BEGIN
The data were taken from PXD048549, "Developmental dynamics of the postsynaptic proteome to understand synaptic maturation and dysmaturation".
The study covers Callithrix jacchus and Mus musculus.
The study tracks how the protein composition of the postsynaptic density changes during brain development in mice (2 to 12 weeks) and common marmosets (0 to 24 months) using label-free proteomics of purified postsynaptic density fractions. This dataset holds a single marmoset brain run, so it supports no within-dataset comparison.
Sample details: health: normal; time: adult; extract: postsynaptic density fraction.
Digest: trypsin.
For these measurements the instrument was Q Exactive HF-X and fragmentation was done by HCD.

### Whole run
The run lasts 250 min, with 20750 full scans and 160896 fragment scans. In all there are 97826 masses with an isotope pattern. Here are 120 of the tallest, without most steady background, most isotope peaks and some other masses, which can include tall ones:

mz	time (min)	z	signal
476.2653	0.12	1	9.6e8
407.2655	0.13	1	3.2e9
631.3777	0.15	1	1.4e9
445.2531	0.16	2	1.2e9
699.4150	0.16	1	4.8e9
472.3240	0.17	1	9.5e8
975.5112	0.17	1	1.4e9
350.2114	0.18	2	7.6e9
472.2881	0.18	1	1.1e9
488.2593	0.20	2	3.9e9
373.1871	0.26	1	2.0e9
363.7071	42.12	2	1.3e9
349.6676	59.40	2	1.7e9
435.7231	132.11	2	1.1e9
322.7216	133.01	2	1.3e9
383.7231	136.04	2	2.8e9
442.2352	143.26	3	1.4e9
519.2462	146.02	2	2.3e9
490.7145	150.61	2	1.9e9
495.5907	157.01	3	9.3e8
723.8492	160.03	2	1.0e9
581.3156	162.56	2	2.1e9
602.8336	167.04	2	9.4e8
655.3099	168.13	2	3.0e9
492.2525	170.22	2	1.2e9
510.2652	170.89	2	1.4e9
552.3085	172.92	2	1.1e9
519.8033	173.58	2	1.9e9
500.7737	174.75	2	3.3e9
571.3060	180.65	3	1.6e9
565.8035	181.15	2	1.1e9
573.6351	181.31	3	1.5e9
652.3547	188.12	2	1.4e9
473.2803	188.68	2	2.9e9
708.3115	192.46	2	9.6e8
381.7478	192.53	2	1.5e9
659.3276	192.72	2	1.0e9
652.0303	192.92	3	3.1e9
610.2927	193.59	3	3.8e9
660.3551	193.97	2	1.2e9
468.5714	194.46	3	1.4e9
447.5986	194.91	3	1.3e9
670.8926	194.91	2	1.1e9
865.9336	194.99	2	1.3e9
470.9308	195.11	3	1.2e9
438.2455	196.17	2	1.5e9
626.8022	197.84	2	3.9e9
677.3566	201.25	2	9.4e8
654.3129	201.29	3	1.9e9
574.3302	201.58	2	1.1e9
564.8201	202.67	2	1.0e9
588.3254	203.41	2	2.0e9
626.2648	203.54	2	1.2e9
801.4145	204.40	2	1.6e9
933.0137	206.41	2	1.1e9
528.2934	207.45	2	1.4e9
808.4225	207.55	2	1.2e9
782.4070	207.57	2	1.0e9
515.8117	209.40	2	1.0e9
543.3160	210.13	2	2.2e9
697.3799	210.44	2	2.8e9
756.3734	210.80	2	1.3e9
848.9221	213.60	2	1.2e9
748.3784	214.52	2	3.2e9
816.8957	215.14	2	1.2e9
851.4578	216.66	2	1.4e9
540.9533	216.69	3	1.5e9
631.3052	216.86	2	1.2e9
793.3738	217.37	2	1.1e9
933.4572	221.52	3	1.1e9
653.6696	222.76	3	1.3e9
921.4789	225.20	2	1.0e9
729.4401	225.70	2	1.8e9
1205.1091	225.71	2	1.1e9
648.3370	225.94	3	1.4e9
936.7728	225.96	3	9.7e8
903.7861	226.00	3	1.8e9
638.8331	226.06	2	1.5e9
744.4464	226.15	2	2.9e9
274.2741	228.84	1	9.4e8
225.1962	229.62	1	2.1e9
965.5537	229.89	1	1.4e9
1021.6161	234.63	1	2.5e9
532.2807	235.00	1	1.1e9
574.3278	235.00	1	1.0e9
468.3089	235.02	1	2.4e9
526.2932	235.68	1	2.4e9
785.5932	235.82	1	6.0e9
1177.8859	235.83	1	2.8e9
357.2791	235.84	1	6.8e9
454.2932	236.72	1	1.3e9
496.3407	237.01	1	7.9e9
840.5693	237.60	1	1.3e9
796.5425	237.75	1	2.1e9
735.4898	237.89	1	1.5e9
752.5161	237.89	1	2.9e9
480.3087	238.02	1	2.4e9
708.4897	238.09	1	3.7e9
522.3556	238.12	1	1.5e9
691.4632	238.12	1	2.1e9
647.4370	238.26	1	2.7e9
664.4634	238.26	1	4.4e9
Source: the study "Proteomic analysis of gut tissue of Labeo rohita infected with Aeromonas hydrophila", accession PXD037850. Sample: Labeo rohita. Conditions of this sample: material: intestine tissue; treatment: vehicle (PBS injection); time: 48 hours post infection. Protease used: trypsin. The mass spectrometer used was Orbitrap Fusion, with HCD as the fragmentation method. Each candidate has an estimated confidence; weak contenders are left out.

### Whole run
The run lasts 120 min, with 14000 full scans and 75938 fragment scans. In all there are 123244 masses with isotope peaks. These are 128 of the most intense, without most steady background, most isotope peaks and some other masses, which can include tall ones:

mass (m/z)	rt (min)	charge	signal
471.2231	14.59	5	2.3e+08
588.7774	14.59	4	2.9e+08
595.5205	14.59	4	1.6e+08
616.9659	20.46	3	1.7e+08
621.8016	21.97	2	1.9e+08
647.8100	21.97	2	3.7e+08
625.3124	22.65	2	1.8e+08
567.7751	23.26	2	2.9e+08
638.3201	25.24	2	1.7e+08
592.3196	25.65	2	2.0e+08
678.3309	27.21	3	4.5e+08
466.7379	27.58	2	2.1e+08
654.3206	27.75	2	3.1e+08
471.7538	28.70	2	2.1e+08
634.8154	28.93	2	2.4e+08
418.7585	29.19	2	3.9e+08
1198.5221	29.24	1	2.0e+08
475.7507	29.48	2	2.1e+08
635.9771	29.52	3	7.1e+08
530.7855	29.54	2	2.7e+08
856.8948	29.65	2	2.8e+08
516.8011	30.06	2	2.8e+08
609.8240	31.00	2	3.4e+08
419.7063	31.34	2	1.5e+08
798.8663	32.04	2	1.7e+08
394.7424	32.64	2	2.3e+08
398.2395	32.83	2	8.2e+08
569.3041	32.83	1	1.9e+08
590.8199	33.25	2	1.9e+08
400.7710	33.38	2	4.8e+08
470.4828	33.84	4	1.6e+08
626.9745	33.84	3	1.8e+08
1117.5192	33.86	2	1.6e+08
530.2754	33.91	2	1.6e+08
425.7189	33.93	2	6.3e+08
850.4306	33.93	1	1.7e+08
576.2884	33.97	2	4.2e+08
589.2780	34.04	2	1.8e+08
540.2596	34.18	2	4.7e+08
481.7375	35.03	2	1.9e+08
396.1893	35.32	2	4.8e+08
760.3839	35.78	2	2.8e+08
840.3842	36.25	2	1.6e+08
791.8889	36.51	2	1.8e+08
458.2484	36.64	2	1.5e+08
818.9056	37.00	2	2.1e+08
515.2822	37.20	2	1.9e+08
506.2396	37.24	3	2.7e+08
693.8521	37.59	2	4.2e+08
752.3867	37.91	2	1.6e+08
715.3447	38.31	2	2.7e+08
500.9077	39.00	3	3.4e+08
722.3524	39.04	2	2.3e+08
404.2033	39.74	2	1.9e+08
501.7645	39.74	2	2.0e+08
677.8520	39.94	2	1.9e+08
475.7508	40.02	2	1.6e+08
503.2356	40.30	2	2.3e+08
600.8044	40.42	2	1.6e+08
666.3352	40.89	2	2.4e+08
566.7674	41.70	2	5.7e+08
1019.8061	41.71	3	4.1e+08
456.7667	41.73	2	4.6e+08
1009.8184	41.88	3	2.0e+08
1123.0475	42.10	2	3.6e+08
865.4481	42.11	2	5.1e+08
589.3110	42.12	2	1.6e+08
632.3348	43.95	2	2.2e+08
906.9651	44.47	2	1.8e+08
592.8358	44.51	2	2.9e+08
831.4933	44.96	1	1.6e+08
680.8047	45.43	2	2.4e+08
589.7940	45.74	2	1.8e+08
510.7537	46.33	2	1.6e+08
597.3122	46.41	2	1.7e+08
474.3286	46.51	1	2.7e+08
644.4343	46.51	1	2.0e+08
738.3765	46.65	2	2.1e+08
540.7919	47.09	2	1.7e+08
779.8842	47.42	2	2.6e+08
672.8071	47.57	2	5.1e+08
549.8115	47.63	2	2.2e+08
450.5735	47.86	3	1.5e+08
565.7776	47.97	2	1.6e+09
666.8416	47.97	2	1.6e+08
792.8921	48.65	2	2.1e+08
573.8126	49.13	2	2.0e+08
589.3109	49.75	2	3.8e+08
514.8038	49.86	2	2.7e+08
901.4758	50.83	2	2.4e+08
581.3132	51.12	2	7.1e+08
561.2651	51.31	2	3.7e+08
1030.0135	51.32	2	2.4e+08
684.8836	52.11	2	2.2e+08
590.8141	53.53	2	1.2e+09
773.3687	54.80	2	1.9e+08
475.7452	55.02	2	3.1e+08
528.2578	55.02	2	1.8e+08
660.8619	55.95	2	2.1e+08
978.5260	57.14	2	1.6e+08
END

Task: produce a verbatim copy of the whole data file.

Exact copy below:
The data were taken from PXD048549, "Developmental dynamics of the postsynaptic proteome to understand synaptic maturation and dysmaturation".
The study covers Callithrix jacchus and Mus musculus.
The study tracks how the protein composition of the postsynaptic density changes during brain development in mice (2 to 12 weeks) and common marmosets (0 to 24 months) using label-free proteomics of purified postsynaptic density fractions. This dataset holds a single marmoset brain run, so it supports no within-dataset comparison.
Sample details: health: normal; time: adult; extract: postsynaptic density fraction.
Digest: trypsin.
For these measurements the instrument was Q Exactive HF-X and fragmentation was done by HCD.

### Whole run
The run lasts 250 min, with 20750 full scans and 160896 fragment scans. In all there are 97826 masses with an isotope pattern. Here are 120 of the tallest, without most steady background, most isotope peaks and some other masses, which can include tall ones:

mz	time (min)	z	signal
476.2653	0.12	1	9.6e8
407.2655	0.13	1	3.2e9
631.3777	0.15	1	1.4e9
445.2531	0.16	2	1.2e9
699.4150	0.16	1	4.8e9
472.3240	0.17	1	9.5e8
975.5112	0.17	1	1.4e9
350.2114	0.18	2	7.6e9
472.2881	0.18	1	1.1e9
488.2593	0.20	2	3.9e9
373.1871	0.26	1	2.0e9
363.7071	42.12	2	1.3e9
349.6676	59.40	2	1.7e9
435.7231	132.11	2	1.1e9
322.7216	133.01	2	1.3e9
383.7231	136.04	2	2.8e9
442.2352	143.26	3	1.4e9
519.2462	146.02	2	2.3e9
490.7145	150.61	2	1.9e9
495.5907	157.01	3	9.3e8
723.8492	160.03	2	1.0e9
581.3156	162.56	2	2.1e9
602.8336	167.04	2	9.4e8
655.3099	168.13	2	3.0e9
492.2525	170.22	2	1.2e9
510.2652	170.89	2	1.4e9
552.3085	172.92	2	1.1e9
519.8033	173.58	2	1.9e9
500.7737	174.75	2	3.3e9
571.3060	180.65	3	1.6e9
565.8035	181.15	2	1.1e9
573.6351	181.31	3	1.5e9
652.3547	188.12	2	1.4e9
473.2803	188.68	2	2.9e9
708.3115	192.46	2	9.6e8
381.7478	192.53	2	1.5e9
659.3276	192.72	2	1.0e9
652.0303	192.92	3	3.1e9
610.2927	193.59	3	3.8e9
660.3551	193.97	2	1.2e9
468.5714	194.46	3	1.4e9
447.5986	194.91	3	1.3e9
670.8926	194.91	2	1.1e9
865.9336	194.99	2	1.3e9
470.9308	195.11	3	1.2e9
438.2455	196.17	2	1.5e9
626.8022	197.84	2	3.9e9
677.3566	201.25	2	9.4e8
654.3129	201.29	3	1.9e9
574.3302	201.58	2	1.1e9
564.8201	202.67	2	1.0e9
588.3254	203.41	2	2.0e9
626.2648	203.54	2	1.2e9
801.4145	204.40	2	1.6e9
933.0137	206.41	2	1.1e9
528.2934	207.45	2	1.4e9
808.4225	207.55	2	1.2e9
782.4070	207.57	2	1.0e9
515.8117	209.40	2	1.0e9
543.3160	210.13	2	2.2e9
697.3799	210.44	2	2.8e9
756.3734	210.80	2	1.3e9
848.9221	213.60	2	1.2e9
748.3784	214.52	2	3.2e9
816.8957	215.14	2	1.2e9
851.4578	216.66	2	1.4e9
540.9533	216.69	3	1.5e9
631.3052	216.86	2	1.2e9
793.3738	217.37	2	1.1e9
933.4572	221.52	3	1.1e9
653.6696	222.76	3	1.3e9
921.4789	225.20	2	1.0e9
729.4401	225.70	2	1.8e9
1205.1091	225.71	2	1.1e9
648.3370	225.94	3	1.4e9
936.7728	225.96	3	9.7e8
903.7861	226.00	3	1.8e9
638.8331	226.06	2	1.5e9
744.4464	226.15	2	2.9e9
274.2741	228.84	1	9.4e8
225.1962	229.62	1	2.1e9
965.5537	229.89	1	1.4e9
1021.6161	234.63	1	2.5e9
532.2807	235.00	1	1.1e9
574.3278	235.00	1	1.0e9
468.3089	235.02	1	2.4e9
526.2932	235.68	1	2.4e9
785.5932	235.82	1	6.0e9
1177.8859	235.83	1	2.8e9
357.2791	235.84	1	6.8e9
454.2932	236.72	1	1.3e9
496.3407	237.01	1	7.9e9
840.5693	237.60	1	1.3e9
796.5425	237.75	1	2.1e9
735.4898	237.89	1	1.5e9
752.5161	237.89	1	2.9e9
480.3087	238.02	1	2.4e9
708.4897	238.09	1	3.7e9
522.3556	238.12	1	1.5e9
691.4632	238.12	1	2.1e9
647.4370	238.26	1	2.7e9
664.4634	238.26	1	4.4e9
Source: the study "Proteomic analysis of gut tissue of Labeo rohita infected with Aeromonas hydrophila", accession PXD037850. Sample: Labeo rohita. Conditions of this sample: material: intestine tissue; treatment: vehicle (PBS injection); time: 48 hours post infection. Protease used: trypsin. The mass spectrometer used was Orbitrap Fusion, with HCD as the fragmentation method. Each candidate has an estimated confidence; weak contenders are left out.

### Whole run
The run lasts 120 min, with 14000 full scans and 75938 fragment scans. In all there are 123244 masses with isotope peaks. These are 128 of the most intense, without most steady background, most isotope peaks and some other masses, which can include tall ones:

mass (m/z)	rt (min)	charge	signal
471.2231	14.59	5	2.3e+08
588.7774	14.59	4	2.9e+08
595.5205	14.59	4	1.6e+08
616.9659	20.46	3	1.7e+08
621.8016	21.97	2	1.9e+08
647.8100	21.97	2	3.7e+08
625.3124	22.65	2	1.8e+08
567.7751	23.26	2	2.9e+08
638.3201	25.24	2	1.7e+08
592.3196	25.65	2	2.0e+08
678.3309	27.21	3	4.5e+08
466.7379	27.58	2	2.1e+08
654.3206	27.75	2	3.1e+08
471.7538	28.70	2	2.1e+08
634.8154	28.93	2	2.4e+08
418.7585	29.19	2	3.9e+08
1198.5221	29.24	1	2.0e+08
475.7507	29.48	2	2.1e+08
635.9771	29.52	3	7.1e+08
530.7855	29.54	2	2.7e+08
856.8948	29.65	2	2.8e+08
516.8011	30.06	2	2.8e+08
609.8240	31.00	2	3.4e+08
419.7063	31.34	2	1.5e+08
798.8663	32.04	2	1.7e+08
394.7424	32.64	2	2.3e+08
398.2395	32.83	2	8.2e+08
569.3041	32.83	1	1.9e+08
590.8199	33.25	2	1.9e+08
400.7710	33.38	2	4.8e+08
470.4828	33.84	4	1.6e+08
626.9745	33.84	3	1.8e+08
1117.5192	33.86	2	1.6e+08
530.2754	33.91	2	1.6e+08
425.7189	33.93	2	6.3e+08
850.4306	33.93	1	1.7e+08
576.2884	33.97	2	4.2e+08
589.2780	34.04	2	1.8e+08
540.2596	34.18	2	4.7e+08
481.7375	35.03	2	1.9e+08
396.1893	35.32	2	4.8e+08
760.3839	35.78	2	2.8e+08
840.3842	36.25	2	1.6e+08
791.8889	36.51	2	1.8e+08
458.2484	36.64	2	1.5e+08
818.9056	37.00	2	2.1e+08
515.2822	37.20	2	1.9e+08
506.2396	37.24	3	2.7e+08
693.8521	37.59	2	4.2e+08
752.3867	37.91	2	1.6e+08
715.3447	38.31	2	2.7e+08
500.9077	39.00	3	3.4e+08
722.3524	39.04	2	2.3e+08
404.2033	39.74	2	1.9e+08
501.7645	39.74	2	2.0e+08
677.8520	39.94	2	1.9e+08
475.7508	40.02	2	1.6e+08
503.2356	40.30	2	2.3e+08
600.8044	40.42	2	1.6e+08
666.3352	40.89	2	2.4e+08
566.7674	41.70	2	5.7e+08
1019.8061	41.71	3	4.1e+08
456.7667	41.73	2	4.6e+08
1009.8184	41.88	3	2.0e+08
1123.0475	42.10	2	3.6e+08
865.4481	42.11	2	5.1e+08
589.3110	42.12	2	1.6e+08
632.3348	43.95	2	2.2e+08
906.9651	44.47	2	1.8e+08
592.8358	44.51	2	2.9e+08
831.4933	44.96	1	1.6e+08
680.8047	45.43	2	2.4e+08
589.7940	45.74	2	1.8e+08
510.7537	46.33	2	1.6e+08
597.3122	46.41	2	1.7e+08
474.3286	46.51	1	2.7e+08
644.4343	46.51	1	2.0e+08
738.3765	46.65	2	2.1e+08
540.7919	47.09	2	1.7e+08
779.8842	47.42	2	2.6e+08
672.8071	47.57	2	5.1e+08
549.8115	47.63	2	2.2e+08
450.5735	47.86	3	1.5e+08
565.7776	47.97	2	1.6e+09
666.8416	47.97	2	1.6e+08
792.8921	48.65	2	2.1e+08
573.8126	49.13	2	2.0e+08
589.3109	49.75	2	3.8e+08
514.8038	49.86	2	2.7e+08
901.4758	50.83	2	2.4e+08
581.3132	51.12	2	7.1e+08
561.2651	51.31	2	3.7e+08
1030.0135	51.32	2	2.4e+08
684.8836	52.11	2	2.2e+08
590.8141	53.53	2	1.2e+09
773.3687	54.80	2	1.9e+08
475.7452	55.02	2	3.1e+08
528.2578	55.02	2	1.8e+08
660.8619	55.95	2	2.1e+08
978.5260	57.14	2	1.6e+08